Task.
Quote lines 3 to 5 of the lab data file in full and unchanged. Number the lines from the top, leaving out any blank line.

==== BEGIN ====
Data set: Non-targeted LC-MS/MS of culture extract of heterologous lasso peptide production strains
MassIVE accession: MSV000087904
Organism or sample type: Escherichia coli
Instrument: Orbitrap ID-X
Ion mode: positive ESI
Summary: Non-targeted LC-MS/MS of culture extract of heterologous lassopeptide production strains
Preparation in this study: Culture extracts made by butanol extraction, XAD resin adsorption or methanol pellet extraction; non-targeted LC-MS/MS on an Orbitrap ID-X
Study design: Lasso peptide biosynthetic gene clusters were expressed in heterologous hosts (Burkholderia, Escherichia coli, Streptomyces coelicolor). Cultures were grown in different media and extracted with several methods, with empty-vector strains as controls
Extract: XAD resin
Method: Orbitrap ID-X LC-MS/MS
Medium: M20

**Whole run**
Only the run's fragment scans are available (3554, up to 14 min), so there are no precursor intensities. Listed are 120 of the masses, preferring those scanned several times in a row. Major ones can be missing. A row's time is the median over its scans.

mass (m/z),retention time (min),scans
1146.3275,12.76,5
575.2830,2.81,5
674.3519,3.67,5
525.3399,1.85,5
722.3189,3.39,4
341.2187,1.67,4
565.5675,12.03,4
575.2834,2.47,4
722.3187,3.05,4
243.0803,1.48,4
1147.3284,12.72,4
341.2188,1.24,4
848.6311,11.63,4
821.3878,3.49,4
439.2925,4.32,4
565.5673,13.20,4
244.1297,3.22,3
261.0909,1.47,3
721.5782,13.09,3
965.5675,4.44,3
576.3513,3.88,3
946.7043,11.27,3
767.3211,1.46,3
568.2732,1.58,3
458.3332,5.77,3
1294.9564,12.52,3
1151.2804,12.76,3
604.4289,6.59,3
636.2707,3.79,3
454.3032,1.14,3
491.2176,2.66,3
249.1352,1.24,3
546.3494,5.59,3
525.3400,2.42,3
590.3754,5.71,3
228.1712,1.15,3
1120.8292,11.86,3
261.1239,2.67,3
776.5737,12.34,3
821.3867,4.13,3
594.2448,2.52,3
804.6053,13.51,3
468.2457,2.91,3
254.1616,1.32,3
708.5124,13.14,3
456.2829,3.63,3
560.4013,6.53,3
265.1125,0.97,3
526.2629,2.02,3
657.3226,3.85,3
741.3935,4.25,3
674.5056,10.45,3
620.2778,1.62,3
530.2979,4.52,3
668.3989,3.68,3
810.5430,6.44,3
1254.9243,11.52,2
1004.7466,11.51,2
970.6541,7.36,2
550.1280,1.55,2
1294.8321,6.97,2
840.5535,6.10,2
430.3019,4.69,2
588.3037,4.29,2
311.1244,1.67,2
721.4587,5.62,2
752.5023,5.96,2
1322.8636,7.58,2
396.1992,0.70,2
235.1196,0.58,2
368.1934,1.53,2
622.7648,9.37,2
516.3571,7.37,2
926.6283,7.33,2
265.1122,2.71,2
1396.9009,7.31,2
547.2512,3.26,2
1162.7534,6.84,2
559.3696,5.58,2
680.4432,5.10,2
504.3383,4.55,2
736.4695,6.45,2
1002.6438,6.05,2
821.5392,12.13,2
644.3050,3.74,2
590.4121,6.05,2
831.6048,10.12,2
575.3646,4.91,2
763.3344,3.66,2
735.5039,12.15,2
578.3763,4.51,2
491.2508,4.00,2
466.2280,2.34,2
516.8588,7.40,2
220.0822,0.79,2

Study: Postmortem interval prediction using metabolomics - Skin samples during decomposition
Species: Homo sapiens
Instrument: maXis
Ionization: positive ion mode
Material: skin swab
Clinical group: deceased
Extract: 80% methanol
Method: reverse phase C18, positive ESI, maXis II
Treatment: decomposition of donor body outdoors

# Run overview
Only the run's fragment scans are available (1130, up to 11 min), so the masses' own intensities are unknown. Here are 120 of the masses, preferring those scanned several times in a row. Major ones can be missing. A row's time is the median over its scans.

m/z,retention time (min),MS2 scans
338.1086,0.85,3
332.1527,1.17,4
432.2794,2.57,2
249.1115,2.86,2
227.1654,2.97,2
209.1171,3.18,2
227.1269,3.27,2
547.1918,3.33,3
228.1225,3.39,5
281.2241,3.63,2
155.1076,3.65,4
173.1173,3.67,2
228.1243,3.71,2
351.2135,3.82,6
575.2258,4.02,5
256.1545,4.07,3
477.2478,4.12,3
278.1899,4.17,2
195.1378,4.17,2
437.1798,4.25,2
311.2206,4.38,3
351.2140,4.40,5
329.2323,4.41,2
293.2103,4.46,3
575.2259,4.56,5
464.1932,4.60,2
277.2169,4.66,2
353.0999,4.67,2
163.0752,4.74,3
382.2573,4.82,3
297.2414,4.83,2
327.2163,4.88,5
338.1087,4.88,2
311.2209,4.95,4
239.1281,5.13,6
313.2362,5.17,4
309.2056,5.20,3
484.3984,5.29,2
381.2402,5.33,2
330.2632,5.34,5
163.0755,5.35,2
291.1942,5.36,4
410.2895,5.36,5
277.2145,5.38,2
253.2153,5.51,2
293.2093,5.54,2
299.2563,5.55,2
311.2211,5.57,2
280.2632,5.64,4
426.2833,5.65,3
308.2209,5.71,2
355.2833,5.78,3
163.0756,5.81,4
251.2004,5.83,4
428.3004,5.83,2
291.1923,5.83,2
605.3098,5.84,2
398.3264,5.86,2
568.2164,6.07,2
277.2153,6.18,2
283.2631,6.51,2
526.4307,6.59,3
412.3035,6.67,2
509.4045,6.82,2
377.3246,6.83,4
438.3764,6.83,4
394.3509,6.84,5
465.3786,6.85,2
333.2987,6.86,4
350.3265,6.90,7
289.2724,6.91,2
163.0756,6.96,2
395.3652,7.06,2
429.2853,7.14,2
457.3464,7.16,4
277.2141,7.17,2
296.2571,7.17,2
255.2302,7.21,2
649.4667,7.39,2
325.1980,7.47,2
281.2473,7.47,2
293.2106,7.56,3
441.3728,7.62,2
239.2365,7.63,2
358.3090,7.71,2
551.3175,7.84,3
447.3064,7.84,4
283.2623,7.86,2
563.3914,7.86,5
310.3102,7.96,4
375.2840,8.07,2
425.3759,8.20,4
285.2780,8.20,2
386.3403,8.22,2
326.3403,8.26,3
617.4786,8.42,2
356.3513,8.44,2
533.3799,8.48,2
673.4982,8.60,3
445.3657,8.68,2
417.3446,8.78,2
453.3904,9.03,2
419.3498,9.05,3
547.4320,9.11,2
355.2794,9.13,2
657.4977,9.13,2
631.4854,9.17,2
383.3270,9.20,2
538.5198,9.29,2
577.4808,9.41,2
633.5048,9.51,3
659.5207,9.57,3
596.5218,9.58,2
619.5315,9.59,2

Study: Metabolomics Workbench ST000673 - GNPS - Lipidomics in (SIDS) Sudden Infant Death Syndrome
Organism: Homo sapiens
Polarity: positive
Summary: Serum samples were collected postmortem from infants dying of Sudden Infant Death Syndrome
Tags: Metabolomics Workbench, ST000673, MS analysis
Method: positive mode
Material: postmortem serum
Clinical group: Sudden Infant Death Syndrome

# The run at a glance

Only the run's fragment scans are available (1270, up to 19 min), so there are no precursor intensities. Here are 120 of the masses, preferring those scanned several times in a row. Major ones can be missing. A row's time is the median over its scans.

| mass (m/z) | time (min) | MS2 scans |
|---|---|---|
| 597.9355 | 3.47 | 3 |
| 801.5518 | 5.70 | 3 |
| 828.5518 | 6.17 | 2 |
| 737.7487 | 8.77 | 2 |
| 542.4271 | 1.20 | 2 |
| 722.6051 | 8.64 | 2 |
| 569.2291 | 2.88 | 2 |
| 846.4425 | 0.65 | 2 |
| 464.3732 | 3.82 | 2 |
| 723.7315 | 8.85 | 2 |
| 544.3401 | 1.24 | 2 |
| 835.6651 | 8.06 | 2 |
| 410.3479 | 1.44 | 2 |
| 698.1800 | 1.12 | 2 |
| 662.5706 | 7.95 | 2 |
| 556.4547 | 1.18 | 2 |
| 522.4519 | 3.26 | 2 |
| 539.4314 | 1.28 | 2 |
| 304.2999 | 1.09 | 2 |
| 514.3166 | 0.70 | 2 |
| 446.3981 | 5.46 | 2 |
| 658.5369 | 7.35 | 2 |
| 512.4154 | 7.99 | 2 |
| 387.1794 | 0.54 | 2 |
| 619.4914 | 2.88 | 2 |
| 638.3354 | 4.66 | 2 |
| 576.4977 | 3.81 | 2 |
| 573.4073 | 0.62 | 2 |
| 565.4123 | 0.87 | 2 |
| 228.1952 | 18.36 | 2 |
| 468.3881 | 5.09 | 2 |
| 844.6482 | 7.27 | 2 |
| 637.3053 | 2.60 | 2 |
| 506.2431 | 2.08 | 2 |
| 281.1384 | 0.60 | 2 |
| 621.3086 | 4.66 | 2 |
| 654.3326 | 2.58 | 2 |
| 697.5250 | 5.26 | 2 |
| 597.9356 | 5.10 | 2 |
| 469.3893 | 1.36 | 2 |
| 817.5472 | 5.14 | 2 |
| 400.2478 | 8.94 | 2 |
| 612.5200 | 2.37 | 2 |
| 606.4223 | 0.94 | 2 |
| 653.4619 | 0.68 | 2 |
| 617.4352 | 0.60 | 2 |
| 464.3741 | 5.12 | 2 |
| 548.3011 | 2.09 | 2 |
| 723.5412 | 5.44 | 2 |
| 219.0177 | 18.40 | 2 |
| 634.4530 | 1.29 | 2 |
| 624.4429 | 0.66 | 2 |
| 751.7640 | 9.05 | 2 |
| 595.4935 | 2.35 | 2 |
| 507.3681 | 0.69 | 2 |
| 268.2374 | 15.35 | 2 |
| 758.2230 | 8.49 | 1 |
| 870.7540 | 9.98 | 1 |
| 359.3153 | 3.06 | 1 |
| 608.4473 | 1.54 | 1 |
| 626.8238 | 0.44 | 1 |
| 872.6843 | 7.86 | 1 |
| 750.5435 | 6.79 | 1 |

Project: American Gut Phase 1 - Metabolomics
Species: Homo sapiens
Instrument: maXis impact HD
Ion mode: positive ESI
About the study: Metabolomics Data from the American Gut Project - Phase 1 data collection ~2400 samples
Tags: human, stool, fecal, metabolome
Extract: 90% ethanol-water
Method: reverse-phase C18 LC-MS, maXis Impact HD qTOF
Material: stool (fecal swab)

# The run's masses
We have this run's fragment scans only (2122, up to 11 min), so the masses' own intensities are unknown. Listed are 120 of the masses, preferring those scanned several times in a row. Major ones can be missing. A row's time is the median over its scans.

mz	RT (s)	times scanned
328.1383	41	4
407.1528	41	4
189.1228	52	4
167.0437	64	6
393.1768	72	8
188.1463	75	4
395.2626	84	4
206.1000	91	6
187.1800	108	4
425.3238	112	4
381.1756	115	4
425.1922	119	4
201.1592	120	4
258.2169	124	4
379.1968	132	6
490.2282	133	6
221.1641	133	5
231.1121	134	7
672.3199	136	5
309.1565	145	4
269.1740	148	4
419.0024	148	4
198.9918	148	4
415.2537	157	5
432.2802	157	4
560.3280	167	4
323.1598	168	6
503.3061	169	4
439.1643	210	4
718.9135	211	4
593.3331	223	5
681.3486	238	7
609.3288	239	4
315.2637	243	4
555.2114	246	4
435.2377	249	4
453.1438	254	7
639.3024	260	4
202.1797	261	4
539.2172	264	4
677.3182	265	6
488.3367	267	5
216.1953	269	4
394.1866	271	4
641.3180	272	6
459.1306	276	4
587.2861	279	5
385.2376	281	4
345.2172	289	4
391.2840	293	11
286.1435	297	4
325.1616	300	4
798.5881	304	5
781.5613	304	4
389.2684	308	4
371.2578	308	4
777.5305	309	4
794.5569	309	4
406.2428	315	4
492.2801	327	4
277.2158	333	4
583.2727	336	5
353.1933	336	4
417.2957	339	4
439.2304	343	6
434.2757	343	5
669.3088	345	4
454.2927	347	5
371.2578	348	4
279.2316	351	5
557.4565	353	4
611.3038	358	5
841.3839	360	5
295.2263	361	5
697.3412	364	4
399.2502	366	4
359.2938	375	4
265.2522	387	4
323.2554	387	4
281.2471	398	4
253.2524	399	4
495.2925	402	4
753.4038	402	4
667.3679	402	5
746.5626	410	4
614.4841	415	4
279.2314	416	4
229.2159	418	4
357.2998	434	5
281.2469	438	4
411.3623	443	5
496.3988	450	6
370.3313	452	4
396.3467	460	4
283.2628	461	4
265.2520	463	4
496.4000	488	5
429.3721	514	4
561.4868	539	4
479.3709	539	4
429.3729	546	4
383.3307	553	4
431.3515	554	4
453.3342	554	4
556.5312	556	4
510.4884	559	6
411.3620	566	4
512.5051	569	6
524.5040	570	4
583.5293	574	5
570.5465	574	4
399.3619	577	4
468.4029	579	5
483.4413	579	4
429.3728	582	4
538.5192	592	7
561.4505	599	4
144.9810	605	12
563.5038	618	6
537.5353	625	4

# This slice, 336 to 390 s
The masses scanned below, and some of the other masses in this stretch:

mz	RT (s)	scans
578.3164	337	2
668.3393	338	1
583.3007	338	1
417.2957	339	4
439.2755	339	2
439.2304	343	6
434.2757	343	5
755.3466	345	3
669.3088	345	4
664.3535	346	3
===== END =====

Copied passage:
Organism or sample type: Escherichia coli
Instrument: Orbitrap ID-X
Ion mode: positive ESI